Types of reforms: Shock therapy vs Physiotherapy

The reforms in any sector can be broadly categorized into two categories - shock therapies and physiotherapies.

Shock Therapy:  Shock therapy in medicine is essentially a strong external stimuli to treat an ailment. In policy, the reforms which require enactment or amendment of a new law, or changes in certain rules and regulations come under this category.
  1. These are one time-go reforms. The major effort is to get the particular rule changed.
  2. One can advocate for these by being outside the system and get them done by persuasion or pressurizing.
Law to prevent entry of criminals into politics, removing unwanted restrictions on businesses etc come under this category.

Physiotherapy: Physiotherapy is generally used to strengthen the injured body parts. It involves regular and repeated exercise. The analogy to policy would be the tasks of improving the service delivery, making people work in offices etc. These type of reforms
  1. are about deepening the procedures.
  2. can be boring
  3. are time taking
  4. have no visibility of immediate outcomes
  5. require regularity and patience
  6. can only be done by those inside the governance system
Just like physiotherapy, the net effect of all these will be visible only after certain time, conditional upon the long term practice.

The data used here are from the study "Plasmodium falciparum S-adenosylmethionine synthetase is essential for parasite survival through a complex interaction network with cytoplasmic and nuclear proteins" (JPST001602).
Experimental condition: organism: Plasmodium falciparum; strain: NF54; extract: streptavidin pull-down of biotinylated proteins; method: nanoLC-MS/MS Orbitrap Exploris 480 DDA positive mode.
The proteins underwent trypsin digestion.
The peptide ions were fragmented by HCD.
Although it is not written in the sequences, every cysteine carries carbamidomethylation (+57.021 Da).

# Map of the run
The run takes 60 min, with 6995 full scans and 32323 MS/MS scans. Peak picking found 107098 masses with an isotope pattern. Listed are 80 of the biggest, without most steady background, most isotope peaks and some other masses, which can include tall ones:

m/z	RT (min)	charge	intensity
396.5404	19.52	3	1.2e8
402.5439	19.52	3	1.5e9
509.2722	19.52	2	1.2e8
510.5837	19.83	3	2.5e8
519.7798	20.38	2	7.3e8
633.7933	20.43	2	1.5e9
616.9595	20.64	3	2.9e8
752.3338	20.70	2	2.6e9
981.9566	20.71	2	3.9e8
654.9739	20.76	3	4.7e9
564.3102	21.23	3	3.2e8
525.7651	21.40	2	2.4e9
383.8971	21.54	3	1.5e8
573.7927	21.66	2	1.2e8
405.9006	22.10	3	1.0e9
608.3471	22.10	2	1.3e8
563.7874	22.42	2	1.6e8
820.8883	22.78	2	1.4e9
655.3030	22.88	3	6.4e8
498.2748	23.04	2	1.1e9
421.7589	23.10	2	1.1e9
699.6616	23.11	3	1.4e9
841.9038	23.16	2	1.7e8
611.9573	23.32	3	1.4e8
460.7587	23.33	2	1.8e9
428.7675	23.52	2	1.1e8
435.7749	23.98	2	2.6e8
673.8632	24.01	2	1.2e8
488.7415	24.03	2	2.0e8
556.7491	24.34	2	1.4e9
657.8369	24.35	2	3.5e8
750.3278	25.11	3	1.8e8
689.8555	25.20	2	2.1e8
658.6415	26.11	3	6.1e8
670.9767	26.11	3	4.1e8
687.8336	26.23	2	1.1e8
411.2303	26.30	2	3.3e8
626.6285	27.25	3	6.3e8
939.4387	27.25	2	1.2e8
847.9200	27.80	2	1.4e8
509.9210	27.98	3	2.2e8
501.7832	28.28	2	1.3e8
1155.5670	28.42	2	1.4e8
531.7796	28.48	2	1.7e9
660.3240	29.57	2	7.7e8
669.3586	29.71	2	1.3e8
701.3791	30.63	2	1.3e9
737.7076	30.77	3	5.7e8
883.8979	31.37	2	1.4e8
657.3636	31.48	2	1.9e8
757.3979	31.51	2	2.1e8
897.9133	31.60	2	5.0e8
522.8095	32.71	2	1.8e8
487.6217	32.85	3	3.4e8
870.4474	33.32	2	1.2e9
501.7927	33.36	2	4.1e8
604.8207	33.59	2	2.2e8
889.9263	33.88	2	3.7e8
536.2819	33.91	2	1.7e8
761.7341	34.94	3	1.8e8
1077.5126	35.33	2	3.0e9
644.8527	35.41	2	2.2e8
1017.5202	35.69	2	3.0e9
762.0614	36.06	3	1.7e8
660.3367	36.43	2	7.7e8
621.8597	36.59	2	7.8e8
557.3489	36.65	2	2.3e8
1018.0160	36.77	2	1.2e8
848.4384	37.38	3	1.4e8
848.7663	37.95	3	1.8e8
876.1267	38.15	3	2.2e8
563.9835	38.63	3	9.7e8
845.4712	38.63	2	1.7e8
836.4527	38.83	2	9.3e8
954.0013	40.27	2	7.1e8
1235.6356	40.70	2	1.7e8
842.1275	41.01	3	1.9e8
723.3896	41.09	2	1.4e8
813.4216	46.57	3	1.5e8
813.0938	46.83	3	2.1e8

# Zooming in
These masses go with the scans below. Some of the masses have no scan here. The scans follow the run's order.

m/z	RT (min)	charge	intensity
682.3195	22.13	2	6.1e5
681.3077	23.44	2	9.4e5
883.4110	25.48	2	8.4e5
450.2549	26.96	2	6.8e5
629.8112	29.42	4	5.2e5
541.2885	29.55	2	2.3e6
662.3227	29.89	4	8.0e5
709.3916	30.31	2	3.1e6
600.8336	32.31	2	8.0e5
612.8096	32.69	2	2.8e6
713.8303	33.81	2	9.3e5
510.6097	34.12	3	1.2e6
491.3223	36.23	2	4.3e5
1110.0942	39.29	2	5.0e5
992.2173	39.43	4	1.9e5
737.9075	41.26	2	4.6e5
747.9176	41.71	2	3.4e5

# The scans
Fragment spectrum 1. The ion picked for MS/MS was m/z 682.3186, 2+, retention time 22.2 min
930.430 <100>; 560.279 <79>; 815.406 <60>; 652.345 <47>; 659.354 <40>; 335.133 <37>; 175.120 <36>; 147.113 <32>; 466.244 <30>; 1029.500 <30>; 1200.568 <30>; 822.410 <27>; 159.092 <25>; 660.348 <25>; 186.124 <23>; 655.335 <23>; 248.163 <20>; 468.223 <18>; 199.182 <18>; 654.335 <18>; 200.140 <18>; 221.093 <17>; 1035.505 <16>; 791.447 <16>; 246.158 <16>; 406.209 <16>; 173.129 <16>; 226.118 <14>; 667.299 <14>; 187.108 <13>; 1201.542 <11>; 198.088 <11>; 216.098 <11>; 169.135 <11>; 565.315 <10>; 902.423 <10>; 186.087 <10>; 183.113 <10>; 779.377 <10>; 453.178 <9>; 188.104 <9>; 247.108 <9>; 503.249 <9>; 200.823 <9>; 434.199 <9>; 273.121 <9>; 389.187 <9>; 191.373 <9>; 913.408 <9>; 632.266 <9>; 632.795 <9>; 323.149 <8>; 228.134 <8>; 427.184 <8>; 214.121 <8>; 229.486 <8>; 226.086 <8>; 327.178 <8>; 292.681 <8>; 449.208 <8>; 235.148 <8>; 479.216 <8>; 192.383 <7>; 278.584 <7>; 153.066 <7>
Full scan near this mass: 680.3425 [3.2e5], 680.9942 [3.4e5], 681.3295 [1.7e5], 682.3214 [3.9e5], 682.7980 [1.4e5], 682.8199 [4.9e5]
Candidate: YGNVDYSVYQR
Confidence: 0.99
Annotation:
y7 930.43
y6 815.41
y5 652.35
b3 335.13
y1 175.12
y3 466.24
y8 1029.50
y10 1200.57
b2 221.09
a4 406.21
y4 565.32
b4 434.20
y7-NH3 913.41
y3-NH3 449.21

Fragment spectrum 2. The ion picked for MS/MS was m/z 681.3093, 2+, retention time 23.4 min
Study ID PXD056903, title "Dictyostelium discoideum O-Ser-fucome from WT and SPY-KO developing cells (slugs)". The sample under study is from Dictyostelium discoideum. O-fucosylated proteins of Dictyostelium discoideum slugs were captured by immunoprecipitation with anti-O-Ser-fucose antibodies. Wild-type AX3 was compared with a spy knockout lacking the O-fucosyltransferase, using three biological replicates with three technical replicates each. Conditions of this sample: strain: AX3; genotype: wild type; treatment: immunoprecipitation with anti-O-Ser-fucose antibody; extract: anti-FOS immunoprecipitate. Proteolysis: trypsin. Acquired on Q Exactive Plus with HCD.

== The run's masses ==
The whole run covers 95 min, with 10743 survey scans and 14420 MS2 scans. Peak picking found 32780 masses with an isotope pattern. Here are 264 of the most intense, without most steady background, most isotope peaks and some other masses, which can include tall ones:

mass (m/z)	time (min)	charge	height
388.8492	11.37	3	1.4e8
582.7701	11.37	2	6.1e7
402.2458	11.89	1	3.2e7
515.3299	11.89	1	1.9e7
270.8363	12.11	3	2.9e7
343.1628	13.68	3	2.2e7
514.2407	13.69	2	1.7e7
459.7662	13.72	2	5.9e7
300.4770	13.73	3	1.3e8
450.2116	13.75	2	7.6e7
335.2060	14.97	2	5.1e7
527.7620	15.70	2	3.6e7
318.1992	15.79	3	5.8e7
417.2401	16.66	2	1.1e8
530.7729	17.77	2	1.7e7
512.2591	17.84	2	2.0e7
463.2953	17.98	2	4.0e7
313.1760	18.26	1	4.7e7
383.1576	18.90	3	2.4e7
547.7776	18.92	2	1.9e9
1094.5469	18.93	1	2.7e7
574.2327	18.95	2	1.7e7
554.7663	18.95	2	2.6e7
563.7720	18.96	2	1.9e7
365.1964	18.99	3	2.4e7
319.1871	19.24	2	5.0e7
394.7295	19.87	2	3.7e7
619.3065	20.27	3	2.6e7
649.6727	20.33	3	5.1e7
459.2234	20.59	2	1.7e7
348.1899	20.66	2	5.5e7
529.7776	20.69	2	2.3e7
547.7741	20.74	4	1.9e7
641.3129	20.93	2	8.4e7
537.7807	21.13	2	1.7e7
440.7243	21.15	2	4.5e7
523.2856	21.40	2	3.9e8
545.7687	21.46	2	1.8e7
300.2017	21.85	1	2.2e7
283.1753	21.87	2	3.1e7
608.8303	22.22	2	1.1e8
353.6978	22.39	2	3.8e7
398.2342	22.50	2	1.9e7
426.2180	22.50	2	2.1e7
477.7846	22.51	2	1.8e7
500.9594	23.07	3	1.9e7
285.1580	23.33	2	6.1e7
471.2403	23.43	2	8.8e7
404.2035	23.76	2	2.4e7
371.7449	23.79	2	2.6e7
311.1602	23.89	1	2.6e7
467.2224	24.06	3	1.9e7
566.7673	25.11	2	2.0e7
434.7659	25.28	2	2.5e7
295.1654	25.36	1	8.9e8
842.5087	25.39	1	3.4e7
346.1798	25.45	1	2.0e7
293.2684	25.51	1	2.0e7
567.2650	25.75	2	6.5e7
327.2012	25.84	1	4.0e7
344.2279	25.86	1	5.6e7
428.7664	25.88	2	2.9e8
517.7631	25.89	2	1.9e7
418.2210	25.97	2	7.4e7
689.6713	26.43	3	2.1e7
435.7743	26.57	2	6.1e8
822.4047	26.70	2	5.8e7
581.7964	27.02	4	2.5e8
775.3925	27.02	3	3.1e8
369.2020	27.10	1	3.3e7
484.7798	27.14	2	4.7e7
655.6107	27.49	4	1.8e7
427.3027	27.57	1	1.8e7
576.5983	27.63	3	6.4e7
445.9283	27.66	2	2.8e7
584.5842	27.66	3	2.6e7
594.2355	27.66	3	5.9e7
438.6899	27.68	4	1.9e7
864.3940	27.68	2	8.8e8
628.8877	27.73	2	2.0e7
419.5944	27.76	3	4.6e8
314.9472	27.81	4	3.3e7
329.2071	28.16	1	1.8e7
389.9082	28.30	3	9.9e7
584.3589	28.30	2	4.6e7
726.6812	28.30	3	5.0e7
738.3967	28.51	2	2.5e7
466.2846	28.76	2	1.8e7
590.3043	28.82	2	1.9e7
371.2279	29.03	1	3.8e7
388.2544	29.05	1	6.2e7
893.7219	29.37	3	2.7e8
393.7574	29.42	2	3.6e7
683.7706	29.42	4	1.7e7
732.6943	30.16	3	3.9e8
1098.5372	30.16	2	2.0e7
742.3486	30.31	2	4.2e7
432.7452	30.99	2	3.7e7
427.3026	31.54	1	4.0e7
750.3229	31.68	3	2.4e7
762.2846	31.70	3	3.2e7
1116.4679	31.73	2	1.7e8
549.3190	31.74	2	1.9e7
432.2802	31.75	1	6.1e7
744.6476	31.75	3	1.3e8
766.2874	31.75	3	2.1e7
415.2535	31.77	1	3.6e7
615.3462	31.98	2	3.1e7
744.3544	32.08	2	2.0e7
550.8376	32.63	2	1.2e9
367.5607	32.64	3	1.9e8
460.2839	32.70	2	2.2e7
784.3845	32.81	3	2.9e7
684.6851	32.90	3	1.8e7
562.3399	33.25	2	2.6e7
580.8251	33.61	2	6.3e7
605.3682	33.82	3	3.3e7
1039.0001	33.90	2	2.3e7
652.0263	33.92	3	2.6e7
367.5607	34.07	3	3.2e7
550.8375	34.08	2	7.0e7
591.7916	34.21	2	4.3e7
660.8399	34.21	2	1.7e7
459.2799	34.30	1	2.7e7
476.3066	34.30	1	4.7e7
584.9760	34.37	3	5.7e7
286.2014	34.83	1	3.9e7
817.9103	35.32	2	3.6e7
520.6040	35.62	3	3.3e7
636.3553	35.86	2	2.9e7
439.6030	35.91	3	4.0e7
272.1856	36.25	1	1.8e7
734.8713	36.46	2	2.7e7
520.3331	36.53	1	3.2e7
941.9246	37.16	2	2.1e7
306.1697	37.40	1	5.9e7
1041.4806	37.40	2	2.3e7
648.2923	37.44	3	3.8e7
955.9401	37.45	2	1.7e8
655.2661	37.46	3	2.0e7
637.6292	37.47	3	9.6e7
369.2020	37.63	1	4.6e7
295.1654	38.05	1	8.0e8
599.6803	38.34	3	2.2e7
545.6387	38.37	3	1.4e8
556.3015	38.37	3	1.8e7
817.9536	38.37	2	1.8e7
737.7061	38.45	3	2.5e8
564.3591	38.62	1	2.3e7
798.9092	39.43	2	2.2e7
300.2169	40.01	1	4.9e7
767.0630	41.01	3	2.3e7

What to do with this analogy? It helps us to put things in perspective. If one is sensitive to a particular problem, the first question to be asked is - What should be done to fix this? If one has a broad idea or pointers to this question's answer, it is useful to think - Is my idea a shock therapy or a physiotherapy? This helps one to chalk out the strategy for advocacy, some times it is also useful in choosing the career path and so on.

Relevance to school education policy: Majority of the high impact reforms needed in school education, as of now, are of the second category, the physiotherapy. There are only very limited big ideas in education that one can try to advocate and push through by being outside the system. Even in the case of few big ideas like decentralization, they come with a huge caveat of 'physiotherapy', the governance capacity.

The major problem is the governance deficit and, like a physiotherapy, this is a boring, time taking procedure requiring regularity and patience, and something which can only be done by people inside the governance system. The least one can do is to make the government realize this and ensure that they work towards this.

No comments:

Post a Comment